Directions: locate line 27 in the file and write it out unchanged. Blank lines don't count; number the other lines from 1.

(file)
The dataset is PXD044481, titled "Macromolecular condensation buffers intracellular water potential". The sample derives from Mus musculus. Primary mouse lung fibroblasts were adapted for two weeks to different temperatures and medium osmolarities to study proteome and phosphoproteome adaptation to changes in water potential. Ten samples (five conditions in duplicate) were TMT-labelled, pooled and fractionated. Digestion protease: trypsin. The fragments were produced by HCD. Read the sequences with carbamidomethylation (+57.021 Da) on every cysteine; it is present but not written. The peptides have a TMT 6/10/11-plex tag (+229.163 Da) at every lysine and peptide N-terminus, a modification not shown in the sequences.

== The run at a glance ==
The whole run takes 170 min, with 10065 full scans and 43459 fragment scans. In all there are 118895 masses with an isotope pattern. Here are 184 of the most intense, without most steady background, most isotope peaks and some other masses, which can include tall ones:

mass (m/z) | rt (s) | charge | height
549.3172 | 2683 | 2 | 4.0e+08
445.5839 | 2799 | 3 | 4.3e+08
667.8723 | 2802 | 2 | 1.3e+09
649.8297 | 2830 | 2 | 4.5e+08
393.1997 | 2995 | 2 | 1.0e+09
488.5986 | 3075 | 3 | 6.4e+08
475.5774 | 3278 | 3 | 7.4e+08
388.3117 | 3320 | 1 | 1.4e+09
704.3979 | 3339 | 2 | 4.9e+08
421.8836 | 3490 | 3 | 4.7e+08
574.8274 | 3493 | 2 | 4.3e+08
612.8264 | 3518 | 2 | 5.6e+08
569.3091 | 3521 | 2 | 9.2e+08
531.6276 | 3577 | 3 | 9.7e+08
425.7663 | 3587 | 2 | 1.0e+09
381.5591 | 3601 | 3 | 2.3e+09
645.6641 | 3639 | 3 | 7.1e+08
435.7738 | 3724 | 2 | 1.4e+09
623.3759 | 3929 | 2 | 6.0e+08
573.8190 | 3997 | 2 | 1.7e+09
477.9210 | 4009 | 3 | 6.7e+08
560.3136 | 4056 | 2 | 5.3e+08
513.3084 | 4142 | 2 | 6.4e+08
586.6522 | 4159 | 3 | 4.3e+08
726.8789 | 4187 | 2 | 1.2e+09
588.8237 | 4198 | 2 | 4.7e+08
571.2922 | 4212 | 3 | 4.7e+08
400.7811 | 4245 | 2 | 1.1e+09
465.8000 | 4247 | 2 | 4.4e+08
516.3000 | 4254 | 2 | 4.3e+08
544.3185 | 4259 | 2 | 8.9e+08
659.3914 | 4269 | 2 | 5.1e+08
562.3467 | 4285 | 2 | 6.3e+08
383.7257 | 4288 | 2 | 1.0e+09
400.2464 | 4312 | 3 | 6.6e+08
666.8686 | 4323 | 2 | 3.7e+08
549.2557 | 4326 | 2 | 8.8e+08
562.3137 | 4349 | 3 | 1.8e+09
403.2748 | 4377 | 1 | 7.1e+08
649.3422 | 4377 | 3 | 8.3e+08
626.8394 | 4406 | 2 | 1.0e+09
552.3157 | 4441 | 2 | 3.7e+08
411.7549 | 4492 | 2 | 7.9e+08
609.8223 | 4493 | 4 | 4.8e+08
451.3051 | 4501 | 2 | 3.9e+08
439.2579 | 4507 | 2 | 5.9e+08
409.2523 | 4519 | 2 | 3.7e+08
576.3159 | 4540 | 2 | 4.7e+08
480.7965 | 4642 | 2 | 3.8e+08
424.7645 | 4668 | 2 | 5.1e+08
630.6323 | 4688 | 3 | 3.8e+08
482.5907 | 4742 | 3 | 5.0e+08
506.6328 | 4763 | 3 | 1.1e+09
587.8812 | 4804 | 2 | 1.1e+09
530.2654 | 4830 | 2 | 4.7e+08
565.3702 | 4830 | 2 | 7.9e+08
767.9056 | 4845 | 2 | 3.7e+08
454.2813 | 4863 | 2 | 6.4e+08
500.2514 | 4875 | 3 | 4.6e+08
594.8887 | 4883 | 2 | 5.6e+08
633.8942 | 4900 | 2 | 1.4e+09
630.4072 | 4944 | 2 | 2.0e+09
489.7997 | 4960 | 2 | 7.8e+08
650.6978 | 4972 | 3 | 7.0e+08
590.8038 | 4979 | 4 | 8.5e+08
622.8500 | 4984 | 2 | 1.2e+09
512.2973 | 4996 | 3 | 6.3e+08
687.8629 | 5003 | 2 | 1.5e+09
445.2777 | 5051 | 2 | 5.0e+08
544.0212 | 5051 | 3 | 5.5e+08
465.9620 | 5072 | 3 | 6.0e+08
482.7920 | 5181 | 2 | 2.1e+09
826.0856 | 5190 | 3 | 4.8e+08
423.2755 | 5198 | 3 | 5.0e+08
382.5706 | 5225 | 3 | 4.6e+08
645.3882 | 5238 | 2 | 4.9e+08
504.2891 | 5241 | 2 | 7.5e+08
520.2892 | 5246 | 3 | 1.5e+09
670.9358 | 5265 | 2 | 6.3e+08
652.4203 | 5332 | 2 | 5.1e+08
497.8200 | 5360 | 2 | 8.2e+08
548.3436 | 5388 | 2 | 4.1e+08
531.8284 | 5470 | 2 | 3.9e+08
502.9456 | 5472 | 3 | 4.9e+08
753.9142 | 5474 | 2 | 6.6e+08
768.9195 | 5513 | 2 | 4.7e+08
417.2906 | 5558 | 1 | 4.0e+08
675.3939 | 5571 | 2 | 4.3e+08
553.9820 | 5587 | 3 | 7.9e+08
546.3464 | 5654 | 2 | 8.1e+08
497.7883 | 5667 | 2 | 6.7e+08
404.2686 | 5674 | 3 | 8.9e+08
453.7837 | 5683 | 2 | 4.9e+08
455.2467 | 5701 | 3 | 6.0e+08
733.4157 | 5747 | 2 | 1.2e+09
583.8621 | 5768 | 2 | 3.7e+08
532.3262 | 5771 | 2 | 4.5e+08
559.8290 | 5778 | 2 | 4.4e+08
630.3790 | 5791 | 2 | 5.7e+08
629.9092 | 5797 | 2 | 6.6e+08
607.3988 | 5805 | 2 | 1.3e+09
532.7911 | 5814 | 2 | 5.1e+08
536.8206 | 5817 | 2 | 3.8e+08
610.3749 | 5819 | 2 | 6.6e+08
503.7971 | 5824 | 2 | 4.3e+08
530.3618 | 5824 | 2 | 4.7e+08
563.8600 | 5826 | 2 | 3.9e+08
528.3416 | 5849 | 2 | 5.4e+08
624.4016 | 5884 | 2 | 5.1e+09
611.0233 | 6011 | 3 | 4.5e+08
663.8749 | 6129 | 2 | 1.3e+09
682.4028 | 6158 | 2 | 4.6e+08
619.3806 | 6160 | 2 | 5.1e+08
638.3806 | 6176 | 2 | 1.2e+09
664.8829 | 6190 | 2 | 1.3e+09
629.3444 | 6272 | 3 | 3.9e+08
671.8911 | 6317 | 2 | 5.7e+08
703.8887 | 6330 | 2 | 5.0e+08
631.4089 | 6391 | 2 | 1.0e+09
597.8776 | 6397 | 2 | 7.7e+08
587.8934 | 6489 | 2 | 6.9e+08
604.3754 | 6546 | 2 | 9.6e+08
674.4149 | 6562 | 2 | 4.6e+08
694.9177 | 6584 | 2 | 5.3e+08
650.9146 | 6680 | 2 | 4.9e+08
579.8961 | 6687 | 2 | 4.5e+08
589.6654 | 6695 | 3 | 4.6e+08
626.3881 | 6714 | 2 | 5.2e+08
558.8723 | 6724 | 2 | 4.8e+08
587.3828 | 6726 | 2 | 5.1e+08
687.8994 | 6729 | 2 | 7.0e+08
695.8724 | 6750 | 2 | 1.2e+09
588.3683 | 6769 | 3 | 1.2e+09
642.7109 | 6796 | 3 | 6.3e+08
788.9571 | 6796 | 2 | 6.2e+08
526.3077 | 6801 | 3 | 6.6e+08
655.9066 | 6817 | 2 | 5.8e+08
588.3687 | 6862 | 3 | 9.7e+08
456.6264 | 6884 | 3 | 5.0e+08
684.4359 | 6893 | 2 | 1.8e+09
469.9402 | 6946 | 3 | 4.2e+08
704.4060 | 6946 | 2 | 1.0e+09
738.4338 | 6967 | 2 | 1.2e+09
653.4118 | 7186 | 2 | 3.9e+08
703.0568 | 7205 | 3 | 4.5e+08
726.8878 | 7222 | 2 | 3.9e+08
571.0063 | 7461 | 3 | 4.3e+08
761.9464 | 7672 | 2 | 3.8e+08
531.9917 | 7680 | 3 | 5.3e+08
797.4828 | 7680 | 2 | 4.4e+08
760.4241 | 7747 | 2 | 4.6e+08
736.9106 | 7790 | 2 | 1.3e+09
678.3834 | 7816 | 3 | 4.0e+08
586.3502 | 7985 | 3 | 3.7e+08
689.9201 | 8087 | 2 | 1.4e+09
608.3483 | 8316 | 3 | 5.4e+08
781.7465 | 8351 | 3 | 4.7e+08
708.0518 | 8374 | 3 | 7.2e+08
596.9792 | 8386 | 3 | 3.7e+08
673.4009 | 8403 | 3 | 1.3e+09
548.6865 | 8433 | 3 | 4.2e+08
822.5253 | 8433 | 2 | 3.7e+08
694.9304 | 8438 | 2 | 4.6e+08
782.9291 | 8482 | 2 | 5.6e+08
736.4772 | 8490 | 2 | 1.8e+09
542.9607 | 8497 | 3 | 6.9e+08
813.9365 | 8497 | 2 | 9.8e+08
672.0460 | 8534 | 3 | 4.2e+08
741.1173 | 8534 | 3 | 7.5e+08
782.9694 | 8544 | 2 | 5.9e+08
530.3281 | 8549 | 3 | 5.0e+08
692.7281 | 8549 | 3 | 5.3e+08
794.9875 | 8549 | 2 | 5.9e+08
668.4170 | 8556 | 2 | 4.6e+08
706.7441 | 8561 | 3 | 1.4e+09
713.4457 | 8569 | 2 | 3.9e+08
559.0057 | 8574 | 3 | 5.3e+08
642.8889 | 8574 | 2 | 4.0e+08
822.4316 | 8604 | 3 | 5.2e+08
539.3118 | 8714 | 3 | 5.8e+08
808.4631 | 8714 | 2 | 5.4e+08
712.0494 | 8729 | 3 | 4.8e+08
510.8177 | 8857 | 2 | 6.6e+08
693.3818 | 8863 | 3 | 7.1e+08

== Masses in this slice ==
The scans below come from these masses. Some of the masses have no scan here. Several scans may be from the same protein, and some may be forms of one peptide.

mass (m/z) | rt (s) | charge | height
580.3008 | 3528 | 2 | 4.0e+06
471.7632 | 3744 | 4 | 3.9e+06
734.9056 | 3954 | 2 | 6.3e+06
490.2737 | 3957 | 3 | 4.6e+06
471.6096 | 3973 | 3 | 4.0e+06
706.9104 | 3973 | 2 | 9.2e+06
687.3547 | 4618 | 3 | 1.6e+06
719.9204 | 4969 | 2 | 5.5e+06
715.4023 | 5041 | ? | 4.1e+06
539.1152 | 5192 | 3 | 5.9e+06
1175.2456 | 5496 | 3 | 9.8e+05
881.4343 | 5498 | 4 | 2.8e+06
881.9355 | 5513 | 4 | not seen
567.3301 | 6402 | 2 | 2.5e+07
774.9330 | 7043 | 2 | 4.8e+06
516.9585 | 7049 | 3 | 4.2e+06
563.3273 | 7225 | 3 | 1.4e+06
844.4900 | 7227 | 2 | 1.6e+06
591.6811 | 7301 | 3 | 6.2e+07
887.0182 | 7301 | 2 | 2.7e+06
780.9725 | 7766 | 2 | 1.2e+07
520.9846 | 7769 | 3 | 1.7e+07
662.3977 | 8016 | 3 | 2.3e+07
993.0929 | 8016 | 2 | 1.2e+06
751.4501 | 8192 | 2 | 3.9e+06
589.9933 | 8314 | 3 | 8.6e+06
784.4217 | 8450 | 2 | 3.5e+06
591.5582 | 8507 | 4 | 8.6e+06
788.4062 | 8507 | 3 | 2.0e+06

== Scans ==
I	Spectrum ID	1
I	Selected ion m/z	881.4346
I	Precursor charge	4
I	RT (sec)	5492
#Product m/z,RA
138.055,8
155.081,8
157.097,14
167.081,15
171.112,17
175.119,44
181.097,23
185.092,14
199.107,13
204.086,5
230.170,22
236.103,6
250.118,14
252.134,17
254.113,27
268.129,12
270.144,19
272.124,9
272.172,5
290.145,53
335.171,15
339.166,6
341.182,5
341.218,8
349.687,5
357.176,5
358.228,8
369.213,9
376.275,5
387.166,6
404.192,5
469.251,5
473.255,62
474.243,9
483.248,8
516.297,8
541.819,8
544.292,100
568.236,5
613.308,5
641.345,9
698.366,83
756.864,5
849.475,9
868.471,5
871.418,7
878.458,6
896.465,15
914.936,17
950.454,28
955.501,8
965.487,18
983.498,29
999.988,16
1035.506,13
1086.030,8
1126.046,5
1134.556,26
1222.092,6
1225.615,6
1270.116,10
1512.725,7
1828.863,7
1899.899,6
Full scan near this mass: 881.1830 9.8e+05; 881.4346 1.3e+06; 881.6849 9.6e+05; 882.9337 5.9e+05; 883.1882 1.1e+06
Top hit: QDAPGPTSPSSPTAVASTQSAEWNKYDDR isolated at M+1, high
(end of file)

513.3084 | 4142 | 2 | 6.4e+08